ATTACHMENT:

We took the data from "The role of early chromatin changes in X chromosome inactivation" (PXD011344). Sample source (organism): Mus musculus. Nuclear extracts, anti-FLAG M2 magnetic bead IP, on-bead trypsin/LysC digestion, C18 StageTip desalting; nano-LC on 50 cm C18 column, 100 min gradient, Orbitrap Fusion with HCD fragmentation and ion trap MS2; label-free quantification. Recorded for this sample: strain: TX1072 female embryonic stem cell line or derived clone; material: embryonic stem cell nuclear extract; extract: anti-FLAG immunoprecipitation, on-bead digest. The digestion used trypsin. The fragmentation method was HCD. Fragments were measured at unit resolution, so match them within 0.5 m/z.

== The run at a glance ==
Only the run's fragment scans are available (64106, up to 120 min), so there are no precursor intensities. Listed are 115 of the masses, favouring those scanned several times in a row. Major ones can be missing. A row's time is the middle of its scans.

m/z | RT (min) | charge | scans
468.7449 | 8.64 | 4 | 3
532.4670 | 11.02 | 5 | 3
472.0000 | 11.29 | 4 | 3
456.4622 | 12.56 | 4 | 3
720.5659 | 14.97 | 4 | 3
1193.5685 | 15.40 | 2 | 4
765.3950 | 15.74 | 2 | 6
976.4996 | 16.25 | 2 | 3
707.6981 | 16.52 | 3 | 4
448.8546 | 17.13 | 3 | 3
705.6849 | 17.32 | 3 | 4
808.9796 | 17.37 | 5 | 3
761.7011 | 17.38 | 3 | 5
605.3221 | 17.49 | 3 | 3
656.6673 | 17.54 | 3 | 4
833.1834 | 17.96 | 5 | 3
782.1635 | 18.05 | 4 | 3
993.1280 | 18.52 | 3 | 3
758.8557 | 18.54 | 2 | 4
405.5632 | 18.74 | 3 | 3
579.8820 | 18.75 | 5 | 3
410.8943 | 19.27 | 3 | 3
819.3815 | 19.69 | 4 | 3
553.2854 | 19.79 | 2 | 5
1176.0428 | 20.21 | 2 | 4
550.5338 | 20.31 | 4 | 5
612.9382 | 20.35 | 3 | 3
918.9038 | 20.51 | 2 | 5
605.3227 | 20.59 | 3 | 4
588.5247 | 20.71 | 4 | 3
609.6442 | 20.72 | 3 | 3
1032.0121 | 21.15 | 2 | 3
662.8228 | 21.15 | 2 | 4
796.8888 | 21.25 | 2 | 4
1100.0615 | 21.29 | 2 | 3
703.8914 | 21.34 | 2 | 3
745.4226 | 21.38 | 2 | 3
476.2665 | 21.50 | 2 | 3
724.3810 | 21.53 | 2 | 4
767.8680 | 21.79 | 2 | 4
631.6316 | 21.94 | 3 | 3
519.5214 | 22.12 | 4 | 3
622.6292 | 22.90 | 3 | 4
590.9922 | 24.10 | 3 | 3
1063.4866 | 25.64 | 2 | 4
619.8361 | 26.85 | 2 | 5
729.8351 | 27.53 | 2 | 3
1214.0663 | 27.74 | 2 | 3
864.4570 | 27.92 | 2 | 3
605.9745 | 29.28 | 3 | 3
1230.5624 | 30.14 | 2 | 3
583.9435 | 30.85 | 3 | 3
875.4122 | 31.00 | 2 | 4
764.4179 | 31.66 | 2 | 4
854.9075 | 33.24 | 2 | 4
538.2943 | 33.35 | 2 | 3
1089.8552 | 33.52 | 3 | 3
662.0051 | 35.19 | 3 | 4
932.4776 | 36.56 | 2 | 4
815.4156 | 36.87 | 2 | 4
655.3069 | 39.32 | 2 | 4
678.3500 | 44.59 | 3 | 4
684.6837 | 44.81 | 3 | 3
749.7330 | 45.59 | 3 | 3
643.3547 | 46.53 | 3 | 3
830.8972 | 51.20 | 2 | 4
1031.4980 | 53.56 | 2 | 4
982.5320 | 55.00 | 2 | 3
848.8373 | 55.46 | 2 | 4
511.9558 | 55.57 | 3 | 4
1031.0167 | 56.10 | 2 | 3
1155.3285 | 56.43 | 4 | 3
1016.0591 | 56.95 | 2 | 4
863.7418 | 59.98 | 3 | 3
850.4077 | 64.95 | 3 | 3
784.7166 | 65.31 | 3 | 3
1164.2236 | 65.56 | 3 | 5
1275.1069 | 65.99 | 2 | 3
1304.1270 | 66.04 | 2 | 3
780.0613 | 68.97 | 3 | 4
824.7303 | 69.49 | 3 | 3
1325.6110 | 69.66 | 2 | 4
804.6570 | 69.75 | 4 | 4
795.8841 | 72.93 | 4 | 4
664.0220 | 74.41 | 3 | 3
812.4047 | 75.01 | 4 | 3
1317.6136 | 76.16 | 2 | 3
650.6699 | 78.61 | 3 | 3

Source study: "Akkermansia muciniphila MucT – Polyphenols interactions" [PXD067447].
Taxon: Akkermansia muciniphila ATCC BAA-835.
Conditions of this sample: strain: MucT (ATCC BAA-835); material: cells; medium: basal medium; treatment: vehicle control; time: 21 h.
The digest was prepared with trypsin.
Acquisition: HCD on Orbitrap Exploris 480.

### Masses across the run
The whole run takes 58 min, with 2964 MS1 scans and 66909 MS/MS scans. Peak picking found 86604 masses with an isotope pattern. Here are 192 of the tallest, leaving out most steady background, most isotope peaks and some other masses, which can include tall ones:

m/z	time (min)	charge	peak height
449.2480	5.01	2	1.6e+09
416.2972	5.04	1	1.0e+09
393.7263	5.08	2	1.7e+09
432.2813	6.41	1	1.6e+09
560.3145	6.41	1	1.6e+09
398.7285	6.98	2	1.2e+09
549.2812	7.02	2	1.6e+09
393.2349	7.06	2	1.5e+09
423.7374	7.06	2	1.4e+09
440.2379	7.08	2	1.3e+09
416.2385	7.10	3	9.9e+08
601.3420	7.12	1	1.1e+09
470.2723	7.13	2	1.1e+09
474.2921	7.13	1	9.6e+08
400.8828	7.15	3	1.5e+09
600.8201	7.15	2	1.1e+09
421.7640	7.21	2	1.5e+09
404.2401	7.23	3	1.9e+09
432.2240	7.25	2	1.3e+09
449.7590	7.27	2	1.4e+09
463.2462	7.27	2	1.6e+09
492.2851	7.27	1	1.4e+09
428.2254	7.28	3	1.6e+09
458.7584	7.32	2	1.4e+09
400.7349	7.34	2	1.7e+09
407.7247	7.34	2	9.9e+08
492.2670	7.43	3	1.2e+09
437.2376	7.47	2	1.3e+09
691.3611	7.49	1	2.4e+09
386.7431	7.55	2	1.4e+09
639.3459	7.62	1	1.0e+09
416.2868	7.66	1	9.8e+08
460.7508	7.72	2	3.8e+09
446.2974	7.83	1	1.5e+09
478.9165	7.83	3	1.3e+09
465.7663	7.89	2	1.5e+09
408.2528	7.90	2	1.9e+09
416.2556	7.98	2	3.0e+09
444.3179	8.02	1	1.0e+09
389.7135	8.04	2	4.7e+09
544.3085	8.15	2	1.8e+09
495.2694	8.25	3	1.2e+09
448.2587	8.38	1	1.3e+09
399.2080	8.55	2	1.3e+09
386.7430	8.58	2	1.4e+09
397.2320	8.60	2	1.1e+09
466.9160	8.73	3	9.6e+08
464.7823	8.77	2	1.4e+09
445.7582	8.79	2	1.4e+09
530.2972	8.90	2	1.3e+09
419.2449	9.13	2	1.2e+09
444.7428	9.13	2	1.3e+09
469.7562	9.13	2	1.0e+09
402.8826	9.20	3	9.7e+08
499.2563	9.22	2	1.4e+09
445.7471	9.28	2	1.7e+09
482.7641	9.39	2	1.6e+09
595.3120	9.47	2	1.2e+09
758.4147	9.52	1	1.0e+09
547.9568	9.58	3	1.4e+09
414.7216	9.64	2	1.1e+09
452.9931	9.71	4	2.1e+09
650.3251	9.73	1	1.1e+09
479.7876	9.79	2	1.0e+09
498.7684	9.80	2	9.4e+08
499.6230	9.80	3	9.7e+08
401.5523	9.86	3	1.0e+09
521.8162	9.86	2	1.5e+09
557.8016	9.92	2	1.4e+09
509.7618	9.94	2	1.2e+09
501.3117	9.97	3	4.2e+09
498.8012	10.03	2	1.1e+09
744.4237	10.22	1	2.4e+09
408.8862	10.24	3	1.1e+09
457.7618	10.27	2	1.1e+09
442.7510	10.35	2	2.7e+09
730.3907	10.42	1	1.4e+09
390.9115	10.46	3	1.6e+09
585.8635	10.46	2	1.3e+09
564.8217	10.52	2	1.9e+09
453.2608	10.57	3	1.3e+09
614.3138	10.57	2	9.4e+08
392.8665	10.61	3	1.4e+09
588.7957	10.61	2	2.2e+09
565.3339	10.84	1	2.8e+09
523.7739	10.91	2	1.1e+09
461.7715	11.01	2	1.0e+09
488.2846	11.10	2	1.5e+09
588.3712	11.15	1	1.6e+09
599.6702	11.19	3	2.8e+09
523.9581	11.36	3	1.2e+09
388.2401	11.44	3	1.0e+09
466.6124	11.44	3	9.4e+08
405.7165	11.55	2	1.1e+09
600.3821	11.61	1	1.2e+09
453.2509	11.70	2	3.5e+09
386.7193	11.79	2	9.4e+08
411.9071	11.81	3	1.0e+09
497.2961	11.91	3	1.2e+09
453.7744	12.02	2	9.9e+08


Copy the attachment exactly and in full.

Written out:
We took the data from "The role of early chromatin changes in X chromosome inactivation" (PXD011344). Sample source (organism): Mus musculus. Nuclear extracts, anti-FLAG M2 magnetic bead IP, on-bead trypsin/LysC digestion, C18 StageTip desalting; nano-LC on 50 cm C18 column, 100 min gradient, Orbitrap Fusion with HCD fragmentation and ion trap MS2; label-free quantification. Recorded for this sample: strain: TX1072 female embryonic stem cell line or derived clone; material: embryonic stem cell nuclear extract; extract: anti-FLAG immunoprecipitation, on-bead digest. The digestion used trypsin. The fragmentation method was HCD. Fragments were measured at unit resolution, so match them within 0.5 m/z.

== The run at a glance ==
Only the run's fragment scans are available (64106, up to 120 min), so there are no precursor intensities. Listed are 115 of the masses, favouring those scanned several times in a row. Major ones can be missing. A row's time is the middle of its scans.

m/z | RT (min) | charge | scans
468.7449 | 8.64 | 4 | 3
532.4670 | 11.02 | 5 | 3
472.0000 | 11.29 | 4 | 3
456.4622 | 12.56 | 4 | 3
720.5659 | 14.97 | 4 | 3
1193.5685 | 15.40 | 2 | 4
765.3950 | 15.74 | 2 | 6
976.4996 | 16.25 | 2 | 3
707.6981 | 16.52 | 3 | 4
448.8546 | 17.13 | 3 | 3
705.6849 | 17.32 | 3 | 4
808.9796 | 17.37 | 5 | 3
761.7011 | 17.38 | 3 | 5
605.3221 | 17.49 | 3 | 3
656.6673 | 17.54 | 3 | 4
833.1834 | 17.96 | 5 | 3
782.1635 | 18.05 | 4 | 3
993.1280 | 18.52 | 3 | 3
758.8557 | 18.54 | 2 | 4
405.5632 | 18.74 | 3 | 3
579.8820 | 18.75 | 5 | 3
410.8943 | 19.27 | 3 | 3
819.3815 | 19.69 | 4 | 3
553.2854 | 19.79 | 2 | 5
1176.0428 | 20.21 | 2 | 4
550.5338 | 20.31 | 4 | 5
612.9382 | 20.35 | 3 | 3
918.9038 | 20.51 | 2 | 5
605.3227 | 20.59 | 3 | 4
588.5247 | 20.71 | 4 | 3
609.6442 | 20.72 | 3 | 3
1032.0121 | 21.15 | 2 | 3
662.8228 | 21.15 | 2 | 4
796.8888 | 21.25 | 2 | 4
1100.0615 | 21.29 | 2 | 3
703.8914 | 21.34 | 2 | 3
745.4226 | 21.38 | 2 | 3
476.2665 | 21.50 | 2 | 3
724.3810 | 21.53 | 2 | 4
767.8680 | 21.79 | 2 | 4
631.6316 | 21.94 | 3 | 3
519.5214 | 22.12 | 4 | 3
622.6292 | 22.90 | 3 | 4
590.9922 | 24.10 | 3 | 3
1063.4866 | 25.64 | 2 | 4
619.8361 | 26.85 | 2 | 5
729.8351 | 27.53 | 2 | 3
1214.0663 | 27.74 | 2 | 3
864.4570 | 27.92 | 2 | 3
605.9745 | 29.28 | 3 | 3
1230.5624 | 30.14 | 2 | 3
583.9435 | 30.85 | 3 | 3
875.4122 | 31.00 | 2 | 4
764.4179 | 31.66 | 2 | 4
854.9075 | 33.24 | 2 | 4
538.2943 | 33.35 | 2 | 3
1089.8552 | 33.52 | 3 | 3
662.0051 | 35.19 | 3 | 4
932.4776 | 36.56 | 2 | 4
815.4156 | 36.87 | 2 | 4
655.3069 | 39.32 | 2 | 4
678.3500 | 44.59 | 3 | 4
684.6837 | 44.81 | 3 | 3
749.7330 | 45.59 | 3 | 3
643.3547 | 46.53 | 3 | 3
830.8972 | 51.20 | 2 | 4
1031.4980 | 53.56 | 2 | 4
982.5320 | 55.00 | 2 | 3
848.8373 | 55.46 | 2 | 4
511.9558 | 55.57 | 3 | 4
1031.0167 | 56.10 | 2 | 3
1155.3285 | 56.43 | 4 | 3
1016.0591 | 56.95 | 2 | 4
863.7418 | 59.98 | 3 | 3
850.4077 | 64.95 | 3 | 3
784.7166 | 65.31 | 3 | 3
1164.2236 | 65.56 | 3 | 5
1275.1069 | 65.99 | 2 | 3
1304.1270 | 66.04 | 2 | 3
780.0613 | 68.97 | 3 | 4
824.7303 | 69.49 | 3 | 3
1325.6110 | 69.66 | 2 | 4
804.6570 | 69.75 | 4 | 4
795.8841 | 72.93 | 4 | 4
664.0220 | 74.41 | 3 | 3
812.4047 | 75.01 | 4 | 3
1317.6136 | 76.16 | 2 | 3
650.6699 | 78.61 | 3 | 3

Source study: "Akkermansia muciniphila MucT – Polyphenols interactions" [PXD067447].
Taxon: Akkermansia muciniphila ATCC BAA-835.
Conditions of this sample: strain: MucT (ATCC BAA-835); material: cells; medium: basal medium; treatment: vehicle control; time: 21 h.
The digest was prepared with trypsin.
Acquisition: HCD on Orbitrap Exploris 480.

### Masses across the run
The whole run takes 58 min, with 2964 MS1 scans and 66909 MS/MS scans. Peak picking found 86604 masses with an isotope pattern. Here are 192 of the tallest, leaving out most steady background, most isotope peaks and some other masses, which can include tall ones:

m/z	time (min)	charge	peak height
449.2480	5.01	2	1.6e+09
416.2972	5.04	1	1.0e+09
393.7263	5.08	2	1.7e+09
432.2813	6.41	1	1.6e+09
560.3145	6.41	1	1.6e+09
398.7285	6.98	2	1.2e+09
549.2812	7.02	2	1.6e+09
393.2349	7.06	2	1.5e+09
423.7374	7.06	2	1.4e+09
440.2379	7.08	2	1.3e+09
416.2385	7.10	3	9.9e+08
601.3420	7.12	1	1.1e+09
470.2723	7.13	2	1.1e+09
474.2921	7.13	1	9.6e+08
400.8828	7.15	3	1.5e+09
600.8201	7.15	2	1.1e+09
421.7640	7.21	2	1.5e+09
404.2401	7.23	3	1.9e+09
432.2240	7.25	2	1.3e+09
449.7590	7.27	2	1.4e+09
463.2462	7.27	2	1.6e+09
492.2851	7.27	1	1.4e+09
428.2254	7.28	3	1.6e+09
458.7584	7.32	2	1.4e+09
400.7349	7.34	2	1.7e+09
407.7247	7.34	2	9.9e+08
492.2670	7.43	3	1.2e+09
437.2376	7.47	2	1.3e+09
691.3611	7.49	1	2.4e+09
386.7431	7.55	2	1.4e+09
639.3459	7.62	1	1.0e+09
416.2868	7.66	1	9.8e+08
460.7508	7.72	2	3.8e+09
446.2974	7.83	1	1.5e+09
478.9165	7.83	3	1.3e+09
465.7663	7.89	2	1.5e+09
408.2528	7.90	2	1.9e+09
416.2556	7.98	2	3.0e+09
444.3179	8.02	1	1.0e+09
389.7135	8.04	2	4.7e+09
544.3085	8.15	2	1.8e+09
495.2694	8.25	3	1.2e+09
448.2587	8.38	1	1.3e+09
399.2080	8.55	2	1.3e+09
386.7430	8.58	2	1.4e+09
397.2320	8.60	2	1.1e+09
466.9160	8.73	3	9.6e+08
464.7823	8.77	2	1.4e+09
445.7582	8.79	2	1.4e+09
530.2972	8.90	2	1.3e+09
419.2449	9.13	2	1.2e+09
444.7428	9.13	2	1.3e+09
469.7562	9.13	2	1.0e+09
402.8826	9.20	3	9.7e+08
499.2563	9.22	2	1.4e+09
445.7471	9.28	2	1.7e+09
482.7641	9.39	2	1.6e+09
595.3120	9.47	2	1.2e+09
758.4147	9.52	1	1.0e+09
547.9568	9.58	3	1.4e+09
414.7216	9.64	2	1.1e+09
452.9931	9.71	4	2.1e+09
650.3251	9.73	1	1.1e+09
479.7876	9.79	2	1.0e+09
498.7684	9.80	2	9.4e+08
499.6230	9.80	3	9.7e+08
401.5523	9.86	3	1.0e+09
521.8162	9.86	2	1.5e+09
557.8016	9.92	2	1.4e+09
509.7618	9.94	2	1.2e+09
501.3117	9.97	3	4.2e+09
498.8012	10.03	2	1.1e+09
744.4237	10.22	1	2.4e+09
408.8862	10.24	3	1.1e+09
457.7618	10.27	2	1.1e+09
442.7510	10.35	2	2.7e+09
730.3907	10.42	1	1.4e+09
390.9115	10.46	3	1.6e+09
585.8635	10.46	2	1.3e+09
564.8217	10.52	2	1.9e+09
453.2608	10.57	3	1.3e+09
614.3138	10.57	2	9.4e+08
392.8665	10.61	3	1.4e+09
588.7957	10.61	2	2.2e+09
565.3339	10.84	1	2.8e+09
523.7739	10.91	2	1.1e+09
461.7715	11.01	2	1.0e+09
488.2846	11.10	2	1.5e+09
588.3712	11.15	1	1.6e+09
599.6702	11.19	3	2.8e+09
523.9581	11.36	3	1.2e+09
388.2401	11.44	3	1.0e+09
466.6124	11.44	3	9.4e+08
405.7165	11.55	2	1.1e+09
600.3821	11.61	1	1.2e+09
453.2509	11.70	2	3.5e+09
386.7193	11.79	2	9.4e+08
411.9071	11.81	3	1.0e+09
497.2961	11.91	3	1.2e+09
453.7744	12.02	2	9.9e+08